Rarely do the products we buy reveal such an intimate part of our lives. Emergency contraceptives are one of those that do. They suggest that someone recently had sex and now fears potentially life-changing consequences. For all but the most confident of people, there is shame, embarrassment and fear inherently built into that. Suddenly the minor annoyances in the opening anecdote — a common one among advocates — might seem like insurmountable hurdles. The fear of having to explain oneself, of being judged, or getting denied is enough to turn people away. It also opens the door for the misinformed and morally righteous to intervene.
Yet, that is the reality of buying emergency contraceptives today.
The Leo Weekly visited a dozen pharmacies throughout Louisville to see how accessible Plan B was to customers. At almost half (five), the product was not available on the shelf in the family planning aisle and had to be asked for. Three stores had handouts on the shelves instructing customers to take one to the counter in order to receive the product. Both handouts incorrectly stated that individuals under the age of 17 needed a prescription to purchase the product. One store had the product locked behind glass. Only three of the pharmacies or grocery stores had it available without any physical barriers.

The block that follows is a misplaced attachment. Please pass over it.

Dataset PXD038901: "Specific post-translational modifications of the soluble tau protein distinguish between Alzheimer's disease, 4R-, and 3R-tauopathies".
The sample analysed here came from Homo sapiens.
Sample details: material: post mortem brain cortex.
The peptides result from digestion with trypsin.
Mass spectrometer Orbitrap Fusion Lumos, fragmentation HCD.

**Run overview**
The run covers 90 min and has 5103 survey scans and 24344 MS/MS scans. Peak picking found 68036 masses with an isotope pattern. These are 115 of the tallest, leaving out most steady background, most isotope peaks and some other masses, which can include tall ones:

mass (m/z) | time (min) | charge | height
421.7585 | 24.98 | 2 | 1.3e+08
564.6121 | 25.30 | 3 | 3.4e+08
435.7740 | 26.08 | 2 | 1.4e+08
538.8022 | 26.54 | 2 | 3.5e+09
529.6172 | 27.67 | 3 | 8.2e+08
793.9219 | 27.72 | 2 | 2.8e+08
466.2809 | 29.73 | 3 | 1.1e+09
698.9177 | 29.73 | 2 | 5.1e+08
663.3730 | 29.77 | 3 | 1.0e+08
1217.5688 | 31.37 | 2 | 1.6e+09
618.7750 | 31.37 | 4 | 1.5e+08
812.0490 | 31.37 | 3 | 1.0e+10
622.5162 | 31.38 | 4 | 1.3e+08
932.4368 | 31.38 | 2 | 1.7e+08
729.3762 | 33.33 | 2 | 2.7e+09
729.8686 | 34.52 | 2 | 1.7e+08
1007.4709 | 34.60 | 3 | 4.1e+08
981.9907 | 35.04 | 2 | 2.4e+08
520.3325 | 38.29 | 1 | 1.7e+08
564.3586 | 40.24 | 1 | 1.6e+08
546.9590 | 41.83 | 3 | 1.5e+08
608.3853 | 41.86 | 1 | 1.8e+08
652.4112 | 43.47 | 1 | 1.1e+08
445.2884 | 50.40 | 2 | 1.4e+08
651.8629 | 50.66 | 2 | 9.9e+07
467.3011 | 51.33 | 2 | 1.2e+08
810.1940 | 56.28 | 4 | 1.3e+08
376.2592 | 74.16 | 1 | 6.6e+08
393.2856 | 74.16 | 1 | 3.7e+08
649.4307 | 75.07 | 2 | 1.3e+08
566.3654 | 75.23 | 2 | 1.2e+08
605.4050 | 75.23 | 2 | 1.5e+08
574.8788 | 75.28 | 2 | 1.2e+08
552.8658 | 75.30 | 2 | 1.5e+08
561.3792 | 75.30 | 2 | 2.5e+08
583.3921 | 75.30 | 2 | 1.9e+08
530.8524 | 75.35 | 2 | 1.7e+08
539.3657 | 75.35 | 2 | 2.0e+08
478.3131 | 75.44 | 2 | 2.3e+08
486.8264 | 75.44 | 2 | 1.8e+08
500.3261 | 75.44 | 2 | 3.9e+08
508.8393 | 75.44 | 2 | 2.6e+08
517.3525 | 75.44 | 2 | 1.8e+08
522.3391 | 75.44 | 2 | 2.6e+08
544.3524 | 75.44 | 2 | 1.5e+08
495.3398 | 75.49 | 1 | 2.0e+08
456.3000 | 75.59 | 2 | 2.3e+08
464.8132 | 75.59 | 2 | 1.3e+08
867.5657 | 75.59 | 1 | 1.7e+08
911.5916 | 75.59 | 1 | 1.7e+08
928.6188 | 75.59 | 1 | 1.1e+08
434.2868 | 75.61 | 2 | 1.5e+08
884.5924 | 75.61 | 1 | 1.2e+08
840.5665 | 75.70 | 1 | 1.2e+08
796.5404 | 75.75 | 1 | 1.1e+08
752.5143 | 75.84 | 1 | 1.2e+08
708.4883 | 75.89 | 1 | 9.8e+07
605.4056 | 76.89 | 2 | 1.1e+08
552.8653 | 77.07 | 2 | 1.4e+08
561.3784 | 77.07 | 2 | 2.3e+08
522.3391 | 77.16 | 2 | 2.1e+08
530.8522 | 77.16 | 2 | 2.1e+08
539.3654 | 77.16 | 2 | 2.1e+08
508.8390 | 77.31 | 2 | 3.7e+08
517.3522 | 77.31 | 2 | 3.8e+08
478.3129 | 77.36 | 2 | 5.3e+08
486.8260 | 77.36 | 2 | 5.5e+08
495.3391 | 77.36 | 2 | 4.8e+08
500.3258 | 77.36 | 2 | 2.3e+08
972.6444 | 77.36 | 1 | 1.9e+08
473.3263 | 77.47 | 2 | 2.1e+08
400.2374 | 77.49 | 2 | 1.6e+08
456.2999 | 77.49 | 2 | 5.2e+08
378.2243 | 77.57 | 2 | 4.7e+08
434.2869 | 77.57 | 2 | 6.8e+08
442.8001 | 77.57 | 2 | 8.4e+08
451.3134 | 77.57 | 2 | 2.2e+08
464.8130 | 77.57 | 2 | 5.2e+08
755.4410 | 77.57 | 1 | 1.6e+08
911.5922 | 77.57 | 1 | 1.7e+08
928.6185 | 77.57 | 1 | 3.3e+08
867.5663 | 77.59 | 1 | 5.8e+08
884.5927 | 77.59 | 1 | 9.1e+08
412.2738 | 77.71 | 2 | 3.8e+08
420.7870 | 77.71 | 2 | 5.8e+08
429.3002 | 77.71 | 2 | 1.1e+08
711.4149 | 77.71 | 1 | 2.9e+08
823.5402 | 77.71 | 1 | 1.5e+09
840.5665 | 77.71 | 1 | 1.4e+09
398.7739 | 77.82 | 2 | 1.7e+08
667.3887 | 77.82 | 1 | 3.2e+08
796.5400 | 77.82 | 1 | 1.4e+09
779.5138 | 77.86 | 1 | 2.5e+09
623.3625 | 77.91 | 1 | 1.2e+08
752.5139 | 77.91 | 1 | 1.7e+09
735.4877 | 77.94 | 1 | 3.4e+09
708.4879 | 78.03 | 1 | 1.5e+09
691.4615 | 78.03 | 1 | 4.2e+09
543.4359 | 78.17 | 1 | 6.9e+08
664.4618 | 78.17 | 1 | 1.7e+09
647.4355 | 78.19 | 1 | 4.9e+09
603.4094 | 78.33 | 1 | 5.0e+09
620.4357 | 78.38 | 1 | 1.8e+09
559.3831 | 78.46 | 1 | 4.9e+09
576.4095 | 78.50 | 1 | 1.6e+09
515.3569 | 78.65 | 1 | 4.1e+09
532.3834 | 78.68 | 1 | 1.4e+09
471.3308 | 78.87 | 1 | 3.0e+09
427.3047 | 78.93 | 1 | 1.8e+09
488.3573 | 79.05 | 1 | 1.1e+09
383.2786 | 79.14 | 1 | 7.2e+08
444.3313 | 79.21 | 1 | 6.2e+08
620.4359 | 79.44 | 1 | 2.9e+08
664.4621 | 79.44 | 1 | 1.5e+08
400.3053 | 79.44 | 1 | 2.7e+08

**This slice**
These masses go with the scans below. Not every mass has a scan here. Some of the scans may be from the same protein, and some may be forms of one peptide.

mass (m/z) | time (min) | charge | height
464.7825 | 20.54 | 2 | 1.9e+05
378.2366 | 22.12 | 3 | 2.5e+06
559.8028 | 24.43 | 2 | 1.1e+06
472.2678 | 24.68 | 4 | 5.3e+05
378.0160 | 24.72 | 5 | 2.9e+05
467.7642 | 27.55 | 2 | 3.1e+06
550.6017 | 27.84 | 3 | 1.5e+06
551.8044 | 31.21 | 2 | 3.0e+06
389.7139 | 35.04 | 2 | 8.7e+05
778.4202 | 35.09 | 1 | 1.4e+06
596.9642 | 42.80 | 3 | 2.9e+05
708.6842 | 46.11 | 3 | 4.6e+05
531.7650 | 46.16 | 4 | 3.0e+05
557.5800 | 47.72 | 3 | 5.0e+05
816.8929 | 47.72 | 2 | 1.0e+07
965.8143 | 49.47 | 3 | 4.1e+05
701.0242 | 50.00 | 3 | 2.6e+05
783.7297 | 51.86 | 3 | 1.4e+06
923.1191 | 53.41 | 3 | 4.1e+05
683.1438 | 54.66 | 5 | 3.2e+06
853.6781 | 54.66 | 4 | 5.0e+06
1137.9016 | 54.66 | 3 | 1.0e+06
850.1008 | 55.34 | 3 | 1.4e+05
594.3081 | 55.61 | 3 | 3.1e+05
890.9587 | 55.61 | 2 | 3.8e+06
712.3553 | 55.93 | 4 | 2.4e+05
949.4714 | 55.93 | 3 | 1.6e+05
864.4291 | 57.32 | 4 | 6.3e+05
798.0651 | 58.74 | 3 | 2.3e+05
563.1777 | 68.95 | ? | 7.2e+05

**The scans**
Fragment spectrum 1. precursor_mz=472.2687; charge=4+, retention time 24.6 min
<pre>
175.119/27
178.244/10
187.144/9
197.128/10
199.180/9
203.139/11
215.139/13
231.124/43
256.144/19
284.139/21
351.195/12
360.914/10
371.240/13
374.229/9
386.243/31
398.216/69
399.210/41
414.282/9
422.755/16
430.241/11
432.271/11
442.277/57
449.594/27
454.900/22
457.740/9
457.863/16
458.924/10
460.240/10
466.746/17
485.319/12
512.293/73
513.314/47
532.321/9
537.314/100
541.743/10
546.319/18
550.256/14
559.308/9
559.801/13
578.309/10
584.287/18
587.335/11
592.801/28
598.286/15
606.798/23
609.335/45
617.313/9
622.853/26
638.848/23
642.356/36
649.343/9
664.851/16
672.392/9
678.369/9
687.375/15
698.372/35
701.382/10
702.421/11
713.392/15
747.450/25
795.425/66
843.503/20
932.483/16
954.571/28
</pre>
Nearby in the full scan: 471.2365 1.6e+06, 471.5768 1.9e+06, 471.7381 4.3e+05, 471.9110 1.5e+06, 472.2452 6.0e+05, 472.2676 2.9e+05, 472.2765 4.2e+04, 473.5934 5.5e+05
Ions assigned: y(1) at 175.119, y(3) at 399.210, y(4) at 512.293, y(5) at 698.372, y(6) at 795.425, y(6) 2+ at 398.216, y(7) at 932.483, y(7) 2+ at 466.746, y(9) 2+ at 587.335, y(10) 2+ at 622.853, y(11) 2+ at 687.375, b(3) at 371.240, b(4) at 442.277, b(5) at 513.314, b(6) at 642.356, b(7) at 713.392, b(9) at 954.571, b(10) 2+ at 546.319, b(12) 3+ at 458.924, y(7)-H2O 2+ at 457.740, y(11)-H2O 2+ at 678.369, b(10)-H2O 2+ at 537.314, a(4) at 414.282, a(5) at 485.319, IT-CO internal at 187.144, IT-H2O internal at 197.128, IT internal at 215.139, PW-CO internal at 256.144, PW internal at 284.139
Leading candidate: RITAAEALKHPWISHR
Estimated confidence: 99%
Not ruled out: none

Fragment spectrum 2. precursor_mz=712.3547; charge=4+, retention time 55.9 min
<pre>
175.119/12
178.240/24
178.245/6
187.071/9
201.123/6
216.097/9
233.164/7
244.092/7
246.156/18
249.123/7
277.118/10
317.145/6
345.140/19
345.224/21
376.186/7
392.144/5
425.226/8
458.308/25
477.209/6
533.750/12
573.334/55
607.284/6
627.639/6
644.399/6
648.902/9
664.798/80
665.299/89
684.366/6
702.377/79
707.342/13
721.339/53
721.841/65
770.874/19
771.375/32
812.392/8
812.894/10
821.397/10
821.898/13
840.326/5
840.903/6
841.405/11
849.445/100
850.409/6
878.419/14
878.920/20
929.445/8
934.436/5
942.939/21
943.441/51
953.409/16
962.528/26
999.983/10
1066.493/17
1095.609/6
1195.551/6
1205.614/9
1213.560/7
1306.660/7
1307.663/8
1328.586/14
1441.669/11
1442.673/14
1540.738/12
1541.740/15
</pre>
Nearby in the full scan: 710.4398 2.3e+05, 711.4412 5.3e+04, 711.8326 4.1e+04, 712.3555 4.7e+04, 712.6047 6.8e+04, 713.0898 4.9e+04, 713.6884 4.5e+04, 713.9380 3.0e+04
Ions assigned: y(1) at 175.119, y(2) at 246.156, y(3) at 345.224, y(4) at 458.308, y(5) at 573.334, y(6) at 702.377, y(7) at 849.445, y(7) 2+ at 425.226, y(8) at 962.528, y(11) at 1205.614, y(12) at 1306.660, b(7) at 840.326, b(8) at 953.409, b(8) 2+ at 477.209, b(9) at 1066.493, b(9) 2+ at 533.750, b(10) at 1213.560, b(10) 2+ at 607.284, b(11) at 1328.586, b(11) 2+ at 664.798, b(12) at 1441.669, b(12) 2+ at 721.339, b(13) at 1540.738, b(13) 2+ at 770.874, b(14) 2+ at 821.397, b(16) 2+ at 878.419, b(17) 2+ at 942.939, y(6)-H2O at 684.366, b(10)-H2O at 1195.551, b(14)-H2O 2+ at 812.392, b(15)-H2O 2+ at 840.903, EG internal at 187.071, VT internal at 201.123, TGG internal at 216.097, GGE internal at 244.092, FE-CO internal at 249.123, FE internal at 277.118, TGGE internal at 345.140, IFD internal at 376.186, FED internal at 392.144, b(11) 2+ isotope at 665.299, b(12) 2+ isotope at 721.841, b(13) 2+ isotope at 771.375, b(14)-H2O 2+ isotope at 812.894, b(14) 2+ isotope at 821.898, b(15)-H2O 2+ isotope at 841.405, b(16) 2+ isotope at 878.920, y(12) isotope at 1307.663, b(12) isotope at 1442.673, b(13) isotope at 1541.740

Access gets worse outside of urban areas like Louisville. As part of its Reproductive Freedom Project, the ACLU of Kentucky last month contacted 40 pharmacies located outside of Louisville to determine how accessible Plan B is across the state. Results in Kentucky’s other urban areas — Lexington, Frankfort — were comparable to Louisville’s. More severe access issues arose within rural counties.
“What we found was that when you got into rural areas and small, independent pharmacies, they’re not offering it whatsoever,” says Derek Selznick, the director of the project. “Most didn’t want to talk [about why]. We have talked to some who said they know [about the lifted restrictions], but [their customers] still have to show ID and they still need to ask.”
While some pharmacists might never be reasoned with, Selznick says the ACLU will be sending to all of them educational outreach letters that clarify what the most current rules are and urge them to comply.
“We can’t force anyone to do it,” says Selznick, “but the vast majority of pharmacists are ultimately concerned with health care. They want what’s best. They don’t want to judge people.”